Developing resilience during a recession

by Anna Luckyj, MSW, RSW

Jim has enjoyed a thriving sole practice for the past 25 years. Always an optimistic “boomer,” Jim is now faced with a dramatic decline in business due to the economic downturn. He sees his own investments and financial security failing for the first time in his career. The thoughts of retirement now seem impossible. He isolates himself from his family and colleagues as he struggles to cope with his worry and anxiety.

Woman under stressSusan, a successful family lawyer, has enjoyed the balance of part-time work and raising her two young children. Recently, her husband was laid off from his job and suddenly the family’s financial load is resting on her shoulders. Susan finds herself lying awake at night with anxiety and worry. Aware that her husband is depressed, she keeps her thoughts to herself.

Chris is the managing partner of a mid-sized firm who enjoys his role and the ability to resolve staff concerns and issues. His firm’s recent focus on cost containment will result in some employees losing their jobs. Chris finds himself dreading the process of meeting with these staff, many of whom he has known for several years. Worry pervades his thoughts, and he finds himself avoiding co-workers.

These stories are not unusual or unfamiliar. Perhaps you too are living a parallel experience. The sudden drop from boom and prosperity to — dare I say it — recession, impacts us all and tests our ability to deal with adversity.

The state of the economy, falling real estate prices and debt are increasing our levels of worry and stress about the future. We find ourselves unable to plan or move forward. Research shows that uncertainty can actually take a greater toll than bad news. Chronic stress can damage our health. There are, however, healthy strategies that can keep us resilient in these times.

Here are some ways to keep your focus and sanity when faced with uncertainty and financial unpredictability:

Avoid the drama. Television news focuses on drama and catastrophes. This daily reinforcement of economic disaster increases our anxieties and sense of doom. Monitor your own response and, if you find your chest tightening, avoid it. Media such as newspapers and the Internet allow you to control what you read.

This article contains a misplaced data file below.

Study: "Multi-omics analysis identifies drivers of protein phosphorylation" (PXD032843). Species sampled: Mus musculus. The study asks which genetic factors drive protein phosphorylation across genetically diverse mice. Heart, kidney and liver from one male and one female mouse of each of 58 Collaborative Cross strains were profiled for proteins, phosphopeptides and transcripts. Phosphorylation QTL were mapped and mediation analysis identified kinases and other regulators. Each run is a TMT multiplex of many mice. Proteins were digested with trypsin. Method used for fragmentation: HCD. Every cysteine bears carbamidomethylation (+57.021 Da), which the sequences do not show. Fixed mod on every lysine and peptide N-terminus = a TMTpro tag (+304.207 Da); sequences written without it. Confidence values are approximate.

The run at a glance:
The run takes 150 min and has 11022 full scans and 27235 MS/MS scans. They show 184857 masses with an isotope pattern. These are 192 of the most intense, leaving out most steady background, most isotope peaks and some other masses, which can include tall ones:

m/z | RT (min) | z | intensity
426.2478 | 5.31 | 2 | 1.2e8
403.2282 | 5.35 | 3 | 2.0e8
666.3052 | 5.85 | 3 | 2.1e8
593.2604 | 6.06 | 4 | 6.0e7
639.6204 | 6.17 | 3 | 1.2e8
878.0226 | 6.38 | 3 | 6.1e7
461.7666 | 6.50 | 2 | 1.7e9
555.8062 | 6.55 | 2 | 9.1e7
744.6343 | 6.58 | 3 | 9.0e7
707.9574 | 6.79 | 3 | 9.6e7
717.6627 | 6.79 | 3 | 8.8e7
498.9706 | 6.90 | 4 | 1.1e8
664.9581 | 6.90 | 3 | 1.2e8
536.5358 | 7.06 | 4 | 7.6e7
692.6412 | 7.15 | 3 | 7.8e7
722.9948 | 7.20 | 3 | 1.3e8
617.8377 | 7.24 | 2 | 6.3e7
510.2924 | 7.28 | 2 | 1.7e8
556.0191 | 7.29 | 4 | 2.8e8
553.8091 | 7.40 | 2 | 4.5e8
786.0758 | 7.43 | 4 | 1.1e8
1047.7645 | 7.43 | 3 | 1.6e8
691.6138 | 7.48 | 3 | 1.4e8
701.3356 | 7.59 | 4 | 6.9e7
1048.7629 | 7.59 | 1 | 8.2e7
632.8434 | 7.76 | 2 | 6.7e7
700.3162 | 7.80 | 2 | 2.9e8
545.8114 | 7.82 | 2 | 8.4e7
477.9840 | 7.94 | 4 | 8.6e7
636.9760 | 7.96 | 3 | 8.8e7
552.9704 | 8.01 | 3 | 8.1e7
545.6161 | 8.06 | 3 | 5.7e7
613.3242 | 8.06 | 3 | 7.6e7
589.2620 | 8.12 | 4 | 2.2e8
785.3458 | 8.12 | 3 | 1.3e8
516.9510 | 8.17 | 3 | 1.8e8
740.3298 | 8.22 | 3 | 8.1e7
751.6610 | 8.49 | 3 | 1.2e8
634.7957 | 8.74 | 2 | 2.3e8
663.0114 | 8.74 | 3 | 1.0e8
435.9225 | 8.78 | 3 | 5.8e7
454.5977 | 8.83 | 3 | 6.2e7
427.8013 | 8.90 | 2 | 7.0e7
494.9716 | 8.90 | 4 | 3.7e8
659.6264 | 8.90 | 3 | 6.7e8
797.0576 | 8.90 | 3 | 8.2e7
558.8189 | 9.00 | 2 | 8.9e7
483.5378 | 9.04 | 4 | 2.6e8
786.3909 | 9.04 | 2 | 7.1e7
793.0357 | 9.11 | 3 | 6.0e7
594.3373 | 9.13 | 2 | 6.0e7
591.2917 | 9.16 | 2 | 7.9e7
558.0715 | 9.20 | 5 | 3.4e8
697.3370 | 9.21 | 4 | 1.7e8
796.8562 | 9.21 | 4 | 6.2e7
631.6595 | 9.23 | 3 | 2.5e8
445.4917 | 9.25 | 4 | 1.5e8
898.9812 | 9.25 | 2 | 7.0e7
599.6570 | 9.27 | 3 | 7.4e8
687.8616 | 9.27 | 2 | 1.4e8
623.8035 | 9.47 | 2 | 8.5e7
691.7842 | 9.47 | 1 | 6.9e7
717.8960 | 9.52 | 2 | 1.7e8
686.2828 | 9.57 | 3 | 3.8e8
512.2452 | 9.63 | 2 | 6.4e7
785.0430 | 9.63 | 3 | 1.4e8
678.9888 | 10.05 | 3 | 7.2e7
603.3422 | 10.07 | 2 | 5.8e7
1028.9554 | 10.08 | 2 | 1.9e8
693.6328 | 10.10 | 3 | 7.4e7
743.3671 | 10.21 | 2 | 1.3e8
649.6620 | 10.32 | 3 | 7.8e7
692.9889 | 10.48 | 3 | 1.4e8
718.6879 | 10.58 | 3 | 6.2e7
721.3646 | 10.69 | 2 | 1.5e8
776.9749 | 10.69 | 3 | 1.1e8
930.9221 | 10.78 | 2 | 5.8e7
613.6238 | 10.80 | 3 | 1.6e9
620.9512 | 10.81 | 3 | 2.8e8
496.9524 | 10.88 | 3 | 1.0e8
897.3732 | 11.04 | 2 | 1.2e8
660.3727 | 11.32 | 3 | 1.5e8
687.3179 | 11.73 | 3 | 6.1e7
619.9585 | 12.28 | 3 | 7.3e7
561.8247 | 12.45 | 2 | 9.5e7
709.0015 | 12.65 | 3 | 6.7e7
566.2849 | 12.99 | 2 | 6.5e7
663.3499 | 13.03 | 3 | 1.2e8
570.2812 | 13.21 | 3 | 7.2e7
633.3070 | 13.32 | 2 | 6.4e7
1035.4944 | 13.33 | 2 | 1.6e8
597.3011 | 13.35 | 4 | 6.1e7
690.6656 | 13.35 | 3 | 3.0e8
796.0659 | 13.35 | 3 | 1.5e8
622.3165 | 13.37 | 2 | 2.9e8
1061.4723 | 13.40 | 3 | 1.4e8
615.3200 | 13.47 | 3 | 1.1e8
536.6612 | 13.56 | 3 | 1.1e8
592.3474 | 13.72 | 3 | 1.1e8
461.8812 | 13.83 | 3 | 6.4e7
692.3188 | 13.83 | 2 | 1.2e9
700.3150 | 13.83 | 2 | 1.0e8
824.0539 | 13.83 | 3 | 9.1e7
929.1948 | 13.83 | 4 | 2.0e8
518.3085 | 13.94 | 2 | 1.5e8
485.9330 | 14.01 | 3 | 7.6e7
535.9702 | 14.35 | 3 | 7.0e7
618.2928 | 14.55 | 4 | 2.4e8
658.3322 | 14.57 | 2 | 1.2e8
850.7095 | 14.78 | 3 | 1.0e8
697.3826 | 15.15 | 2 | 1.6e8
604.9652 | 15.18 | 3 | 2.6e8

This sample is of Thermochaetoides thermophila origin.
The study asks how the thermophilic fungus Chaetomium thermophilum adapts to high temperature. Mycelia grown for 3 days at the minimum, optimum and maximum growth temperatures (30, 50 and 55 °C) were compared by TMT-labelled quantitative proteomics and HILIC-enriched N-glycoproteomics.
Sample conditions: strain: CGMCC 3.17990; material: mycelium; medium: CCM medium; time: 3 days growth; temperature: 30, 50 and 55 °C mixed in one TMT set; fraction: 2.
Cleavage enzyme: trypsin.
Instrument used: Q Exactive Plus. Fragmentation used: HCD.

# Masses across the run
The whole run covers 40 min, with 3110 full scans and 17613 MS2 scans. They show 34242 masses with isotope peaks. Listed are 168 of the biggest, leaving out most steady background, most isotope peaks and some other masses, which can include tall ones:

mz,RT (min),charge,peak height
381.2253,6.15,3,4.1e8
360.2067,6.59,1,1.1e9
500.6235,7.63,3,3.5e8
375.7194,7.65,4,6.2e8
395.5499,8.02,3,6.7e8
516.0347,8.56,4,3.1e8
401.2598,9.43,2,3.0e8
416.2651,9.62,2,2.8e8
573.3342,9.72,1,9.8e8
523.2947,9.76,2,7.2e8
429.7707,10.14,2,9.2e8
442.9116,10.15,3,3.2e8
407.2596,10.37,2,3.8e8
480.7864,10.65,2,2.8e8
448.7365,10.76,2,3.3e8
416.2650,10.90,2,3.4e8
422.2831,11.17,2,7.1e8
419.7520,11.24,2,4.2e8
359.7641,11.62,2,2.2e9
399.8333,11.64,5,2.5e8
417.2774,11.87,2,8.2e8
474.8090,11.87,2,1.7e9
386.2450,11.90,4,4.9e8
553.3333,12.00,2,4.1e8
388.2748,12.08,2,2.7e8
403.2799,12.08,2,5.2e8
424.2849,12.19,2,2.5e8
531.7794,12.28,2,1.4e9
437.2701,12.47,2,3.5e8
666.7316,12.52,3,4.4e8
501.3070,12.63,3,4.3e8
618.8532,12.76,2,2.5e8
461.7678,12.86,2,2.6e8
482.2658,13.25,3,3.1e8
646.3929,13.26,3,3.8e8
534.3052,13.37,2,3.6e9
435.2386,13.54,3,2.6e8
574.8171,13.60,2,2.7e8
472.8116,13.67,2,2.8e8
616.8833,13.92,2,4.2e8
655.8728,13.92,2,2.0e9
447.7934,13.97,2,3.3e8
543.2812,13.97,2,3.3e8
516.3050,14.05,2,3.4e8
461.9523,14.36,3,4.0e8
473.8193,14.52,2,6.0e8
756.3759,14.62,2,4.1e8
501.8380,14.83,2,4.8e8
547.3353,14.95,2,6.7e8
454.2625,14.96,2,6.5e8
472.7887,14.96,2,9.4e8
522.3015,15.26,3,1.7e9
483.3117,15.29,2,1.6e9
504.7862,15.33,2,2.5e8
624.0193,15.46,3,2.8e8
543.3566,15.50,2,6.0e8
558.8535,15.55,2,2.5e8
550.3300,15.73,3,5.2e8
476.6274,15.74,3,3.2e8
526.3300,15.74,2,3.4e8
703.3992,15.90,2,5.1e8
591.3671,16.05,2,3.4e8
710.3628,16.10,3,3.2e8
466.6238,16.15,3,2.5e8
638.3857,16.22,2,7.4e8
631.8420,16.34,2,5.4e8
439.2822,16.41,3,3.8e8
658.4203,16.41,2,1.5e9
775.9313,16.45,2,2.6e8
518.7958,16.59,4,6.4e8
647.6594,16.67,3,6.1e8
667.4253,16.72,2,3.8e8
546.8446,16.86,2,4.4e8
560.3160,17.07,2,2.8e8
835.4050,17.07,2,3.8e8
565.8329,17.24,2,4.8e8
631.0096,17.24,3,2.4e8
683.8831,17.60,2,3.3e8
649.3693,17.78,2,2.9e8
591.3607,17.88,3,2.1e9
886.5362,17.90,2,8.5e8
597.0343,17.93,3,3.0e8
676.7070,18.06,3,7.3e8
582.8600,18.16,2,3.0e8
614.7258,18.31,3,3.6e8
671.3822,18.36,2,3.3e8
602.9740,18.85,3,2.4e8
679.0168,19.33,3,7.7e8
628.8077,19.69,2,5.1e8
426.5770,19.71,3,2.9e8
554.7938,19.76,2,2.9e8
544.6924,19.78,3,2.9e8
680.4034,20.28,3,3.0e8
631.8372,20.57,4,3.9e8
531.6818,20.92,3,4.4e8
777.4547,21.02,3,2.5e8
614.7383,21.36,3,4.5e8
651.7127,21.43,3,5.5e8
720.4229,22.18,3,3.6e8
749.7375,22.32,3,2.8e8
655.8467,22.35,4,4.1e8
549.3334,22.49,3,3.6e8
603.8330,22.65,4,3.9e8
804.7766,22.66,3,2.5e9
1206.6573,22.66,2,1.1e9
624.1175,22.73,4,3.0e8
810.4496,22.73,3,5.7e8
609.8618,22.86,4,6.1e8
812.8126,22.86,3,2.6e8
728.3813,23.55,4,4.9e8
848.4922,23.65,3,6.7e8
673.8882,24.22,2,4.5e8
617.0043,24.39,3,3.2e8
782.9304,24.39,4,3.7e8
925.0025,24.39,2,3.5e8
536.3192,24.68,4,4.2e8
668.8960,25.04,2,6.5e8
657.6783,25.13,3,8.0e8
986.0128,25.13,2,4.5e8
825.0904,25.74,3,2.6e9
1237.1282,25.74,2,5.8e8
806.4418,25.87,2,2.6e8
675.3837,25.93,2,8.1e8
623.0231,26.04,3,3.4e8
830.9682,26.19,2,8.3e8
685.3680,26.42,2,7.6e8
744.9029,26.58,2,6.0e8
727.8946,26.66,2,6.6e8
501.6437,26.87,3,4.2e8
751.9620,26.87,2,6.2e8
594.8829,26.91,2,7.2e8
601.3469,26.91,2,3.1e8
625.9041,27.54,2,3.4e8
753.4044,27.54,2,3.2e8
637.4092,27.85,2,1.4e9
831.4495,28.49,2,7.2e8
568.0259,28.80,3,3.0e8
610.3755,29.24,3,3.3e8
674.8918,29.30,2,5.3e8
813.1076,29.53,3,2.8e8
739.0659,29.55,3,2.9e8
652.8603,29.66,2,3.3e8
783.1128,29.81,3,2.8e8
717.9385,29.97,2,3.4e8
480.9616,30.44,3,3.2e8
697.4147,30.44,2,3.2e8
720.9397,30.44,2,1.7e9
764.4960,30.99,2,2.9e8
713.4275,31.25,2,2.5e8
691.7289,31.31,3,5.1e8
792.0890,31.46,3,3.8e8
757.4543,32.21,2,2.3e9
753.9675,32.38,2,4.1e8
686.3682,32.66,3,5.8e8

Focus on what you can control and accept those things you can’t. Gather information regarding your finances and develop a plan. Focus on what you can do today rather than what might happen down the road.

Identify the unhealthy ways you respond to stress. For example:

  • smoking;
  • increased consumption of alcohol or use of other substances;
  • workaholism;
  • perfectionism and/or procrastination.

If you find that you are not able to stop or that these costly strategies are compulsive, seek professional help.

Keep things in perspective:

  • remember, these times are temporary;
  • focus on what you have, not on what you have lost;
  • stay in the moment. Learn the discipline of valuing each moment for what it has to offer;
  • do an inventory of your values and what is important in your life;
  • reconnect to the communities to which you belong — professional, business, family, neighbourhood, spiritual, recreational, etc. We need to belong and our communities help to give us a perspective in life.

Accept what you cannot control. Free up energy to improve your life. Don’t let anger and frustration take over.

Take care of yourself. The temptation might be to work harder to compensate in difficult times. Know your point of diminishing returns. We can all reach the point where more energy (working harder) can lead to a precipitous drop in efficiency, poor judgment, exhaustion and burnout. When this happens, you are no help to your business, your family or yourself.

Reflect and discover the opportunities for growth and change. There is a saying that we fail our way to success. It is the learnings we take from short-term setbacks, adversity and “failures” that determine our long-term success.

Reach out to those around you. Don’t isolate yourself.

Seek professional help. Contact Interlock, your member assistance program, at 604-431-8200 or toll-free in BC 1-800-663-9099.

How Interlock can help you
  • Financial planning: 60-minute telephone consultation
  • Debt management: 30-minute telephone consultation
  • Nutritional coaching: assessment and follow-up with a registered dietician
  • Work consultations and coaching services
  • Work/life advisory services: resource information (i.e. eldercare, childcare, parenting)
  • Health and wellness: on-line wellness and resource tools

Counselling is available In person, by telephone and online for lawyers, articled students and immediate family members.

Call Interlock at 604-431-8200 or toll-free in BC 1-800-663-9099.